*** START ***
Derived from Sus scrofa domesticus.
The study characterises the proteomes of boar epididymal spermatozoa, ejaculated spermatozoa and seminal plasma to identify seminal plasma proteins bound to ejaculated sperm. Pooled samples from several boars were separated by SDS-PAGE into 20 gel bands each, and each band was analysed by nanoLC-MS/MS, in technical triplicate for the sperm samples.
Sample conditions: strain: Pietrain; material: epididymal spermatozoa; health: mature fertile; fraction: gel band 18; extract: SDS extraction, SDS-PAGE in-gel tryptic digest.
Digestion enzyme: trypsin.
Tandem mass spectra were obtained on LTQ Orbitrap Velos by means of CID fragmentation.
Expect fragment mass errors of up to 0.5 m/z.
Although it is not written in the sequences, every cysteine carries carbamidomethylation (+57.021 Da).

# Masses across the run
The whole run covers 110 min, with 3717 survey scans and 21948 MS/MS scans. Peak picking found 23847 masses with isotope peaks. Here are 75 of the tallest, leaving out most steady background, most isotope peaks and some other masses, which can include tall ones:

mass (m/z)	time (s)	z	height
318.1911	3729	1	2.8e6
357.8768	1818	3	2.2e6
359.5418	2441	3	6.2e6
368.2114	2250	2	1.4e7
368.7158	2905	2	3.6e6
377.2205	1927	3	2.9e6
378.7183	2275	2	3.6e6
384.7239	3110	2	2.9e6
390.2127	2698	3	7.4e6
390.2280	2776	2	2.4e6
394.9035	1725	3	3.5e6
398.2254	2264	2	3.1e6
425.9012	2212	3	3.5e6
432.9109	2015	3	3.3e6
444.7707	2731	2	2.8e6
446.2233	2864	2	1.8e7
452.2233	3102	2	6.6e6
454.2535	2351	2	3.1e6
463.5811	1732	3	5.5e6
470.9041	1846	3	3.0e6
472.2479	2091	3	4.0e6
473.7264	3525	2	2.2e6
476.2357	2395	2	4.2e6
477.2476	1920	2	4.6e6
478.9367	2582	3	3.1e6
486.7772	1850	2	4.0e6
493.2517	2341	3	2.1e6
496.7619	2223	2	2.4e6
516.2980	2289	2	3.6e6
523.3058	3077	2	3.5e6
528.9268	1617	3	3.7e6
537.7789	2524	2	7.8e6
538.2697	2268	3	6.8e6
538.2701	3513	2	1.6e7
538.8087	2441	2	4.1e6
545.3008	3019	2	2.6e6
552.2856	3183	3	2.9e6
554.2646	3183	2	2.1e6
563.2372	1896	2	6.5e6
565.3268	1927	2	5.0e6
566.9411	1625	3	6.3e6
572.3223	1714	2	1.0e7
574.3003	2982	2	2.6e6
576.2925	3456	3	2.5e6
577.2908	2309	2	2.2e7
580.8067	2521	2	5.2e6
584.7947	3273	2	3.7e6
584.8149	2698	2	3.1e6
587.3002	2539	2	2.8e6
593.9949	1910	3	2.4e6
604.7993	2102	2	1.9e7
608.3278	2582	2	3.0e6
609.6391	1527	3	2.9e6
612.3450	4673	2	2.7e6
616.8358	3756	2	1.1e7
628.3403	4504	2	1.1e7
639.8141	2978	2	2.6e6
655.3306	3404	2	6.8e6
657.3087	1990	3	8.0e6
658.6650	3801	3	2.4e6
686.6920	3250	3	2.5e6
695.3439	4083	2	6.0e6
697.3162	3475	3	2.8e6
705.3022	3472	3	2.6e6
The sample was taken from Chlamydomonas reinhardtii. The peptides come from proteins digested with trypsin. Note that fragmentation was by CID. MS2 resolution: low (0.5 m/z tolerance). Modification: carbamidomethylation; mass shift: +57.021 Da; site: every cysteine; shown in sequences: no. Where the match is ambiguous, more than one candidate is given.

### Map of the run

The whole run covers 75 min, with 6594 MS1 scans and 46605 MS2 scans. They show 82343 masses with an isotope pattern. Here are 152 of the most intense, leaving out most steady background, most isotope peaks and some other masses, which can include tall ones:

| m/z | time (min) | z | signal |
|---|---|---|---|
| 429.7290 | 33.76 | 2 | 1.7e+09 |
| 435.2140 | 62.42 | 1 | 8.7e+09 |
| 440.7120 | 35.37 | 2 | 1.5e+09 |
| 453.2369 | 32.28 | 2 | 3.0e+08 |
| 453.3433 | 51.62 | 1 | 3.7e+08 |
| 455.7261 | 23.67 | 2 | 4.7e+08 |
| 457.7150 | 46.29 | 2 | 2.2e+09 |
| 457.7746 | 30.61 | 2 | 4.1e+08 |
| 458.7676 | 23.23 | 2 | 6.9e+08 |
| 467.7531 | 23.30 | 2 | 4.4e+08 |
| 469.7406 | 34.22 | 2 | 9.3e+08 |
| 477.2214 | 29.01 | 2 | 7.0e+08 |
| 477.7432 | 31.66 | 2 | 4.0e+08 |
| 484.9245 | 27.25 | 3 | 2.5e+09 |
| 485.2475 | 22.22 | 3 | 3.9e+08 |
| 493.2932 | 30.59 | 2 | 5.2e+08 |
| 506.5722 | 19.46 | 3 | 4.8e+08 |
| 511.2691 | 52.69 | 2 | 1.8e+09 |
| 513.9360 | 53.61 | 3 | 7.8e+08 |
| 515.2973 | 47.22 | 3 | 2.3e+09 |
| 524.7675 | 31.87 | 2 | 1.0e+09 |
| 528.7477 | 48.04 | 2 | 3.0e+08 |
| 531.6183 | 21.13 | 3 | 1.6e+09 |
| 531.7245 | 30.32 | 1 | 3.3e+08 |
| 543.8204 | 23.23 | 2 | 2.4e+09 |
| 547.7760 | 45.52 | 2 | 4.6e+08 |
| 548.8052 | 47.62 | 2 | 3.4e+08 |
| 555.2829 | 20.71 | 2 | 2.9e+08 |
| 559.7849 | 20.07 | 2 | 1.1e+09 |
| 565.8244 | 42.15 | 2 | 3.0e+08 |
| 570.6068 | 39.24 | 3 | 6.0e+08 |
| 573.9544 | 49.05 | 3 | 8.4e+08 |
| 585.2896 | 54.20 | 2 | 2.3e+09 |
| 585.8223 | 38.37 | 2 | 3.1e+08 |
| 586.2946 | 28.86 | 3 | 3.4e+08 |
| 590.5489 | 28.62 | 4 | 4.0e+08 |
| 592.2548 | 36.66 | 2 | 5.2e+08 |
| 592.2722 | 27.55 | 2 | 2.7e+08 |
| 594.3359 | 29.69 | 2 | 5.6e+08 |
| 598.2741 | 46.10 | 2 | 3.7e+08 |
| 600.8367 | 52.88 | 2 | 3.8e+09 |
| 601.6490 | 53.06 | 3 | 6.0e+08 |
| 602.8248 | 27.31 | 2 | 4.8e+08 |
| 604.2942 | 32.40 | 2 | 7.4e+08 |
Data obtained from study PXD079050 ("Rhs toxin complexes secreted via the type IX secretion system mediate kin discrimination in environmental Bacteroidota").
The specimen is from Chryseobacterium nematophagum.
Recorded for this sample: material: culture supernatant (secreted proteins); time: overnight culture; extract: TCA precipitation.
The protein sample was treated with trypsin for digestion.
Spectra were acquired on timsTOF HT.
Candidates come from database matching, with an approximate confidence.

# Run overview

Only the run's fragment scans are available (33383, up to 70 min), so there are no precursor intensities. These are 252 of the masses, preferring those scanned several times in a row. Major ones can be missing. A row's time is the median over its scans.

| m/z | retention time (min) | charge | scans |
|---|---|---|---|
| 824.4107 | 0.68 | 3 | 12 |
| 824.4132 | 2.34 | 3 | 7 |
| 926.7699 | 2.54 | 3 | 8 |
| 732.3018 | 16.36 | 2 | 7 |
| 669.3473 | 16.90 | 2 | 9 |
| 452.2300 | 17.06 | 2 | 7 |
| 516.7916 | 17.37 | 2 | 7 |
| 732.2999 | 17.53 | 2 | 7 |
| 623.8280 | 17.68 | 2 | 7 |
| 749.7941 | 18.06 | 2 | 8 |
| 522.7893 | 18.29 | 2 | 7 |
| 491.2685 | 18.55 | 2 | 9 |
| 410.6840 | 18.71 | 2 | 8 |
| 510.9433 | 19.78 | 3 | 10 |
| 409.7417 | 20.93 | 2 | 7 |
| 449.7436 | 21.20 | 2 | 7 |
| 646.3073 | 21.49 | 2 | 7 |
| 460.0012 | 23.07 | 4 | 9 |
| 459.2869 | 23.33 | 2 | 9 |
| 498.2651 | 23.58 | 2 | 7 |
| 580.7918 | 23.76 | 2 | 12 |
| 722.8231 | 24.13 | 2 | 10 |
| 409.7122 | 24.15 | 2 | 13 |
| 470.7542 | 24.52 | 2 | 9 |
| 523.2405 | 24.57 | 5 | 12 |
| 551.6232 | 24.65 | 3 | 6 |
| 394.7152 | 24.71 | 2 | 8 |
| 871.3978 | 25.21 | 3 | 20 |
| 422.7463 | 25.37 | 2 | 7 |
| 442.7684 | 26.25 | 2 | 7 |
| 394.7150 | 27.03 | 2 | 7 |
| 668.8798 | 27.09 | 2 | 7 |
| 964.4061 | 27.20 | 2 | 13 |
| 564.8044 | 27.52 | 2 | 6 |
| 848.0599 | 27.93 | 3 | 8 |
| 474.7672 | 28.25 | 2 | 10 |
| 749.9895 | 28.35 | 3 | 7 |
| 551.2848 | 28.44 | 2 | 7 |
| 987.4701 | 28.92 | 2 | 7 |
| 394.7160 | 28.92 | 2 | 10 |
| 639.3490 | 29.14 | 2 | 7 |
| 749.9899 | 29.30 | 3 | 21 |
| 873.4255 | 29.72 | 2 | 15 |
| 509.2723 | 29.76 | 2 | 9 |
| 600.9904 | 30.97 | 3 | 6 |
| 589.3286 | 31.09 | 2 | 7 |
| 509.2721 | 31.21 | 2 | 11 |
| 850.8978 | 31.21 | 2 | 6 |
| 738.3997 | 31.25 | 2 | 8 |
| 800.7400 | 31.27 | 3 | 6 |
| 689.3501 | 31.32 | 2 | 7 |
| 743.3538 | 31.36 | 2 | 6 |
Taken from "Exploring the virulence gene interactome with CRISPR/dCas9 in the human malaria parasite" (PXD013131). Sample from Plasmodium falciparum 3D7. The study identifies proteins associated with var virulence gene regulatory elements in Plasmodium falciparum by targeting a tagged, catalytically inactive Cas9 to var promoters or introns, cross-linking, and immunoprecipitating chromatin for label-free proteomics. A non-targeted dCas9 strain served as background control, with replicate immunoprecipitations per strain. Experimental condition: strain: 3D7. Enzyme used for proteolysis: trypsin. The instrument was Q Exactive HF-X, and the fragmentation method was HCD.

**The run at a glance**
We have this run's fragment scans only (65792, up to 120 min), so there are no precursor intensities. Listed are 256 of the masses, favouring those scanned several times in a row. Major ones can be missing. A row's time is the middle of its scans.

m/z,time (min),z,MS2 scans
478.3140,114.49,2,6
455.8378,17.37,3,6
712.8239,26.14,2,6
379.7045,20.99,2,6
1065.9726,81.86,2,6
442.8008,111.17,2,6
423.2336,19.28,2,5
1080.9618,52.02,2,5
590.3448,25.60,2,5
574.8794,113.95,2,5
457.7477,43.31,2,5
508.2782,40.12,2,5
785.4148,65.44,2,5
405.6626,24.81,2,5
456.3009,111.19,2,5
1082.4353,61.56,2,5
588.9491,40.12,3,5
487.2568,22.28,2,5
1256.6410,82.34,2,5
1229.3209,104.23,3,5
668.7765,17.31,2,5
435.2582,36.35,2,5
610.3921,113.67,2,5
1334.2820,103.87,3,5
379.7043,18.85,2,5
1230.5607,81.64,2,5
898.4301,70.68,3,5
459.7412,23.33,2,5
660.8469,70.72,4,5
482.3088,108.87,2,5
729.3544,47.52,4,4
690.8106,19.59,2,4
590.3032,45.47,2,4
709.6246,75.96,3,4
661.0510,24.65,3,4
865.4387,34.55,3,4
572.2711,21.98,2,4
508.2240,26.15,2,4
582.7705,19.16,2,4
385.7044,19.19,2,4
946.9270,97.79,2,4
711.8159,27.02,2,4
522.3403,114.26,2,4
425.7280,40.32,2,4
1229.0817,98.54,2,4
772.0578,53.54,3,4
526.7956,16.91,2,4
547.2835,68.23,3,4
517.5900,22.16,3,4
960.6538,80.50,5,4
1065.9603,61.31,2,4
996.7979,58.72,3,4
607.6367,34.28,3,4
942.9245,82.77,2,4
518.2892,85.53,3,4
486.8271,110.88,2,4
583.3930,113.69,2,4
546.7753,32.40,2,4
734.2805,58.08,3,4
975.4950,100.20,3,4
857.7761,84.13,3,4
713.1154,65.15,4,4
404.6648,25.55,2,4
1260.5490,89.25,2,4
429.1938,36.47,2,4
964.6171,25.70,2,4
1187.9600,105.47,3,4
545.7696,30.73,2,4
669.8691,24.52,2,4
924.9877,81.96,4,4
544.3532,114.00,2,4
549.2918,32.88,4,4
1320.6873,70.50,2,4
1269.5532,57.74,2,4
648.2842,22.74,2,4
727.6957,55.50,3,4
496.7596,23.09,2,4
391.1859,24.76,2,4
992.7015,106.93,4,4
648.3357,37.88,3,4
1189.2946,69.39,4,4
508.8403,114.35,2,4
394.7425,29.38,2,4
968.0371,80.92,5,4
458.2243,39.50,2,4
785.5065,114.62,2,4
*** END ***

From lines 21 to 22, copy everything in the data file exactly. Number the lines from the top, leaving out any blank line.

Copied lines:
394.9035	1725	3	3.5e6
398.2254	2264	2	3.1e6